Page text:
Thursday, February 15, 2024

Ash Wednesday and its Psychological Effects

What is Ash Wednesday and how does it relate to repentance and self-denial in the Catholic religion? How does it apply psychologically?

Ash Wednesday is a special day for Catholics and other Christians who observe Lent, the season of preparation for Easter. On this day, Catholics receive ashes on their foreheads as a sign of repentance, humility, and mortality. Ash Wednesday also invites Catholics to practice self-denial, fasting, and prayer as a way of growing closer to God and preparing for the celebration of Christ's resurrection.

The origin of Ash Wednesday dates back to the early centuries of Christianity when sinners who wanted to be reconciled with the Church had to do public penance. They would wear ashes and sackcloth as symbols of their sorrow and contrition. Later, this practice was extended to all the faithful, who would receive ashes on their foreheads as a reminder of their sinfulness and need for God's mercy.

The ashes used on Ash Wednesday are made from the blessed palms that were distributed on Palm Sunday the previous year. The priest blesses the ashes and sprinkles them with holy water before applying them to the foreheads of the faithful. He says either "Remember, man, that thou art dust, and to dust thou shalt return" or "Repent, and believe in the Gospel". These words echo the message of Jesus in the Gospel reading for Ash Wednesday (Matthew 6:1-6, 16-18), where he teaches his disciples how to fast, pray, and give alms without being hypocritical or ostentatious.

Ash Wednesday is also a day of fasting and abstinence for Catholics. Fasting means eating only one full meal and two smaller ones during the day, with no food in between. Abstinence means refraining from eating meat or any food made with meat. These practices help Catholics to discipline their bodies and minds, detach themselves from worldly pleasures, and express their solidarity with the poor and hungry. Fasting and abstinence are also forms of penance, which means turning away from sin and turning toward God.

Psychologically, Ash Wednesday can have various effects on Catholics. Some may feel guilty or ashamed of their sins and weaknesses, while others may feel hopeful or grateful for God's forgiveness and grace. Some may feel challenged or motivated to change their lives for the better, while others may feel overwhelmed or discouraged by their failures. Some may feel connected or supported by their fellow Catholics, while others may feel isolated or judged by their peers.  Many times, some Catholics can fall into Scruples. Scruples are when the conscience of someone is so disconnected from an understanding of God's forgiveness that it becomes preoccupied with its sin and feels they are never growing spiritually. Those experiencing scruples feel that they are not good enough for God or that they are stuck in sin even after receiving absolution. They can never experience a state of grace because they are always blaming themselves and feel they are not forgiven. It is the border lining of the Sin against the Holy Spirit where the mercy of God is doubted.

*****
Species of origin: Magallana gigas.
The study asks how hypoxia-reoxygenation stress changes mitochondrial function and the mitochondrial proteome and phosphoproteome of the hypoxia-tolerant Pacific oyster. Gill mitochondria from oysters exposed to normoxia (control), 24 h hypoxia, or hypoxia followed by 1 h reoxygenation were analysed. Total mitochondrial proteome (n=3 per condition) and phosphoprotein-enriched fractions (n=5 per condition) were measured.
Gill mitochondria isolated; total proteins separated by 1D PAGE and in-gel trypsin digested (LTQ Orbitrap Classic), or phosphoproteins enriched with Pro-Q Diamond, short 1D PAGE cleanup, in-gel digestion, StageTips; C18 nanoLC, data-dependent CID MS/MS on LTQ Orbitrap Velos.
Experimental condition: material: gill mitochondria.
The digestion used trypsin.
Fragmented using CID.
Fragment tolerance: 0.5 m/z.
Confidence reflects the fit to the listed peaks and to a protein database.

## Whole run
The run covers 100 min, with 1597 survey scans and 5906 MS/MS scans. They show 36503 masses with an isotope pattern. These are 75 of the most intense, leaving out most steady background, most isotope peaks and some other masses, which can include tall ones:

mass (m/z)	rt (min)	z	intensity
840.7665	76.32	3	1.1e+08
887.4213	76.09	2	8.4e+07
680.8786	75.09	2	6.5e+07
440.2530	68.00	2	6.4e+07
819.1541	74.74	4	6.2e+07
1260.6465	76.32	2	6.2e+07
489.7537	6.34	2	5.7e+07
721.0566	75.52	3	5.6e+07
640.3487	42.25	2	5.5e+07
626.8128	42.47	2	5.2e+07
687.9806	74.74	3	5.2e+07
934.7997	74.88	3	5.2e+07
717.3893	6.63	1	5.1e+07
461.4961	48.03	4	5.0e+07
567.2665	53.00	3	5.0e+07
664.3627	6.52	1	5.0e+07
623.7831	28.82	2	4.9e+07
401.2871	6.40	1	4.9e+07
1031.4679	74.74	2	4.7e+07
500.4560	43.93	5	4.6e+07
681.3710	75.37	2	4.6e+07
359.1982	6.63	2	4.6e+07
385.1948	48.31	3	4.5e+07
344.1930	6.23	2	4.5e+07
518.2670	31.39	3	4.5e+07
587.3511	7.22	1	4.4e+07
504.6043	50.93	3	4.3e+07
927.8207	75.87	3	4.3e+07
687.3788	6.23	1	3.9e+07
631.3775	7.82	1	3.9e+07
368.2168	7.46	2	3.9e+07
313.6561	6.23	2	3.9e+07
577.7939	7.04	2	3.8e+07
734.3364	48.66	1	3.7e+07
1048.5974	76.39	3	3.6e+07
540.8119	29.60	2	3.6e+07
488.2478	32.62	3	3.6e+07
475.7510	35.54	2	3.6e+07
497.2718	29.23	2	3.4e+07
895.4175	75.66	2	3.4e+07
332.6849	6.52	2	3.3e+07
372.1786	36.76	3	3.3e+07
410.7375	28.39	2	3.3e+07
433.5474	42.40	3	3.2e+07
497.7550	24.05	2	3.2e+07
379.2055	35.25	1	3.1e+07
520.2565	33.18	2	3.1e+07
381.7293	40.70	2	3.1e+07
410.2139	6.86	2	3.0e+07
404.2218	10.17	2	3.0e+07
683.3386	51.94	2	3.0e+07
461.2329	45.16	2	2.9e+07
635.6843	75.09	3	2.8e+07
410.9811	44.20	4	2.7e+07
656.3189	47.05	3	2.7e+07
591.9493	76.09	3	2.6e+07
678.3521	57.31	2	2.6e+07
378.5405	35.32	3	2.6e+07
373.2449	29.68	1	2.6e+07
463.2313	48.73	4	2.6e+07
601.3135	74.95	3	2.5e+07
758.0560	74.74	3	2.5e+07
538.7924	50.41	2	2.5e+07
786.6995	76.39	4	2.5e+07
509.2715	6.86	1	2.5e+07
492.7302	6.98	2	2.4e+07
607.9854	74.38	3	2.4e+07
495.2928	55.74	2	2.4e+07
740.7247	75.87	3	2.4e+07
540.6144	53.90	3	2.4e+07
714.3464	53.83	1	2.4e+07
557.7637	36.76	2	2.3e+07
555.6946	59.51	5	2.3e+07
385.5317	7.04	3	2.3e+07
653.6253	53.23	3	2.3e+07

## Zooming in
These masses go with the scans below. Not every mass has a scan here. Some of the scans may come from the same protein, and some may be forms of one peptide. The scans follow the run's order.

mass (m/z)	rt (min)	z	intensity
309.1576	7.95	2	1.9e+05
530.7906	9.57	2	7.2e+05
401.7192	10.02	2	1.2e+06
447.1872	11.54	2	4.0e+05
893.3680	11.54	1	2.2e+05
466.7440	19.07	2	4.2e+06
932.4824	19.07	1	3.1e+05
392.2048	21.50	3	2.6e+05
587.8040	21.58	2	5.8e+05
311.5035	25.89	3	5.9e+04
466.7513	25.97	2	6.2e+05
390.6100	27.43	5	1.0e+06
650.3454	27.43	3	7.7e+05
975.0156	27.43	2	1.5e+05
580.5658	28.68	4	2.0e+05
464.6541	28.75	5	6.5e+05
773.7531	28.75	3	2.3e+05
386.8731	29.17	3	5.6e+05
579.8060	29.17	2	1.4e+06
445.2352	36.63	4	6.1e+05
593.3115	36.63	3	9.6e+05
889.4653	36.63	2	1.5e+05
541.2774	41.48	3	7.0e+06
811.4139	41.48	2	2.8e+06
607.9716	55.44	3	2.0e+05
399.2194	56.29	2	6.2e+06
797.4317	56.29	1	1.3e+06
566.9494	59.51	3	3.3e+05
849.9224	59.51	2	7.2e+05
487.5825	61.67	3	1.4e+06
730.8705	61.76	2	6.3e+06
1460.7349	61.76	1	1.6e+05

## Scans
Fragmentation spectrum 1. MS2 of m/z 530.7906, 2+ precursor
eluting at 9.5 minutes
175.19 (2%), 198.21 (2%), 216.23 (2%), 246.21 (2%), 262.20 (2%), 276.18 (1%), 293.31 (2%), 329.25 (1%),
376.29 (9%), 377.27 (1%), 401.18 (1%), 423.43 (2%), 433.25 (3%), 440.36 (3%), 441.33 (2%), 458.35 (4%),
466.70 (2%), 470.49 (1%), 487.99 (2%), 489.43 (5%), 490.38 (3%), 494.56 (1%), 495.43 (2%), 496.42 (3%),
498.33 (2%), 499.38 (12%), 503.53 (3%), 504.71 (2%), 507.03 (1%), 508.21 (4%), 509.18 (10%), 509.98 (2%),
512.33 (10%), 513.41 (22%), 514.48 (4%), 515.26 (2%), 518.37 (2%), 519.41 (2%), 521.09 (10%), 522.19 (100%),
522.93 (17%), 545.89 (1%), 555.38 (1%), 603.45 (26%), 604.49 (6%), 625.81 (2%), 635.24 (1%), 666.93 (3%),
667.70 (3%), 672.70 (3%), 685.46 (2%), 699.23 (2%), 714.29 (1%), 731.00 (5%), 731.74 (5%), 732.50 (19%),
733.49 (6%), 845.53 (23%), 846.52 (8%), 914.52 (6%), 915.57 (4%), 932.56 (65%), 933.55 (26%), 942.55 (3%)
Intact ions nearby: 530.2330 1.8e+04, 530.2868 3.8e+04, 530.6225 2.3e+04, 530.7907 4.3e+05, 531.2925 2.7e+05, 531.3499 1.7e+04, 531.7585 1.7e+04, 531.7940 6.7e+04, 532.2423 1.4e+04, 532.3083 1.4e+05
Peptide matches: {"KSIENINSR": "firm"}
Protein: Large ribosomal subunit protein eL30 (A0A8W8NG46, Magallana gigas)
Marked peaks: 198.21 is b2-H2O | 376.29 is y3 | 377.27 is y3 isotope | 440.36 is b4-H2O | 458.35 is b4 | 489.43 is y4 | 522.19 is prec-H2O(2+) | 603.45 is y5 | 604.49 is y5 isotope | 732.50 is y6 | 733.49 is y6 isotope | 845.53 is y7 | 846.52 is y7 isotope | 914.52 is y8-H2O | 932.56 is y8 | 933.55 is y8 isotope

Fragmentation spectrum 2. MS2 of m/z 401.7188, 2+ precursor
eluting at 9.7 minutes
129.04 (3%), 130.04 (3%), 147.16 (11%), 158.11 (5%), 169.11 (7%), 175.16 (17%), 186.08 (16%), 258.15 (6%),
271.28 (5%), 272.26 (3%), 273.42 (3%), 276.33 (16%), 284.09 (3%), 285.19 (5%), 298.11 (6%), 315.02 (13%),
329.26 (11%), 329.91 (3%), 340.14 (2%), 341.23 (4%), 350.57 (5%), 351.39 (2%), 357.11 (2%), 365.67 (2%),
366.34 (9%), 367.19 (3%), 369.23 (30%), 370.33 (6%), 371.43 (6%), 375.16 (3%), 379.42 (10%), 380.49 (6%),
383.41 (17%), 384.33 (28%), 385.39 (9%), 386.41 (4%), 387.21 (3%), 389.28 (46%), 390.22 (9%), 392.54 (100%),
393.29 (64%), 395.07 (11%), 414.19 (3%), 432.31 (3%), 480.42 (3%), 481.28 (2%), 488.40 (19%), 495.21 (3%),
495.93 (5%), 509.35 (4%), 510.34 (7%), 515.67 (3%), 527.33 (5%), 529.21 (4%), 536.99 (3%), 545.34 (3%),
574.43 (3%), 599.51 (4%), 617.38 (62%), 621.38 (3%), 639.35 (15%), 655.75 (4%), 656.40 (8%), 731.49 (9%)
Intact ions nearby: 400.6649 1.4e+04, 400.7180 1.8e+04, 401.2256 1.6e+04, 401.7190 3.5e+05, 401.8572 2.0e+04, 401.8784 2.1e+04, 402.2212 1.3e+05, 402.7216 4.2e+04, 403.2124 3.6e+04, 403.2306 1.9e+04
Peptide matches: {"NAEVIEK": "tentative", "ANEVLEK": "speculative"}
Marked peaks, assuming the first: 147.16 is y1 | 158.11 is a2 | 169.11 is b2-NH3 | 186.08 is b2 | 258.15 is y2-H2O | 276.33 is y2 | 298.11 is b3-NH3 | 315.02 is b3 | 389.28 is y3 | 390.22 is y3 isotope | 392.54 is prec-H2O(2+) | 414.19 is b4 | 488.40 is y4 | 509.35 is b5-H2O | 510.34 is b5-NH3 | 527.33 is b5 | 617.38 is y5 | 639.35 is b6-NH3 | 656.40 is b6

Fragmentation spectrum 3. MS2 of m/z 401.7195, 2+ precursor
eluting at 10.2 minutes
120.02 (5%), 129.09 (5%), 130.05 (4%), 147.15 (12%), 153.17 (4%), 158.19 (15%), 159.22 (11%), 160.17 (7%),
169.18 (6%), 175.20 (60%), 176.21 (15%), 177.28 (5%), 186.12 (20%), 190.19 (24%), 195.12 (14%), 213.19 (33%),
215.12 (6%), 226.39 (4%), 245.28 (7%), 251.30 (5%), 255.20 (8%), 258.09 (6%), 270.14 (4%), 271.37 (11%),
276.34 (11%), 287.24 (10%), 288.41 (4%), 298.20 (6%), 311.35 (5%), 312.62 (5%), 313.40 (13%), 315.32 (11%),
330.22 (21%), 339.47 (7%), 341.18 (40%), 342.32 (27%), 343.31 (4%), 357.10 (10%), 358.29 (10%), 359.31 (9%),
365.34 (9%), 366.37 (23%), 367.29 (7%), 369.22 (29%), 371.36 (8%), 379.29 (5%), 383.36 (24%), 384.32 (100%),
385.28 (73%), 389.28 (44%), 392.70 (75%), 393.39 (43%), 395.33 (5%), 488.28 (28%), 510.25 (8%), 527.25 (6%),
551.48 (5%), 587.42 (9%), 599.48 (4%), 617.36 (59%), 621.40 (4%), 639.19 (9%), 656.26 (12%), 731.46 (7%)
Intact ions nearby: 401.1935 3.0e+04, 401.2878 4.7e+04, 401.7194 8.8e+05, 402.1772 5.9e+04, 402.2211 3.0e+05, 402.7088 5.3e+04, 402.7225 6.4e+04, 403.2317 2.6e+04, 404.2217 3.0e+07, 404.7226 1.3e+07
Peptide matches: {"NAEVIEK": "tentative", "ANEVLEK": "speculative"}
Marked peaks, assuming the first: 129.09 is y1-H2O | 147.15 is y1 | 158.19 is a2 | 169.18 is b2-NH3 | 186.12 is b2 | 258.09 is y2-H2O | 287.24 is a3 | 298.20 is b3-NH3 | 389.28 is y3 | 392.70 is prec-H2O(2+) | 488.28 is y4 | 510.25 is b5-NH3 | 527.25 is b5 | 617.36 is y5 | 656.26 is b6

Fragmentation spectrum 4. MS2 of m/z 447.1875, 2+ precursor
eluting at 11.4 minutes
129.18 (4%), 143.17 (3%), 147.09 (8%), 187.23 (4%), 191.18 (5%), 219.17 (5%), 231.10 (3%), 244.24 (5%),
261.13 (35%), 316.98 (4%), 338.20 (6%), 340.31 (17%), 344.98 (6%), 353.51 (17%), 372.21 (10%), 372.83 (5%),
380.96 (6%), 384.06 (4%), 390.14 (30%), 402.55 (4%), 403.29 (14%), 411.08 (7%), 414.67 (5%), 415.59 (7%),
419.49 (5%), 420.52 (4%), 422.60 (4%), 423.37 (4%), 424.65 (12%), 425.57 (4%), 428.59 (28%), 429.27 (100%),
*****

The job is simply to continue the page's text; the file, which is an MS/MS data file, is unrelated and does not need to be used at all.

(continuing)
We must avoid this at all by costs or it will destroy us spiritually. When the soul reaches the point that is feels only guilt, never forgiveness, then this will be extremely destructive. The soul will not be able to advance in the spiritual life. It will place sin above God's mercy. We know that God will forgive all sins confessed in sincerity accompanied with authentic contrition.  It is important to fully realize that God will forgive. This starts with reflecting on the Sacrifice of Christ on the Cross. If God became man, suffered, died, and was buried for all human beings, then this shows God extremely loves the human being. God does not want our condemnation but our salvation. He proved this on Good Friday on Calvary.  Therefore, we can never dwell in guilt forever or what some call "Catholic guilt."  Guilt is good only if it brings us to repent. 

The key to experiencing Ash Wednesday in a positive and fruitful way is to see it as an opportunity rather than an obligation. It is an opportunity to reflect on one's life, to repent of one's sins, to renew one's faith, and to resolve to follow Christ more closely. It is an opportunity to practice self-denial, not as an end in itself, but as a means of growing in love for God and neighbor. It is an opportunity to begin a journey of transformation that will culminate in Easter joy.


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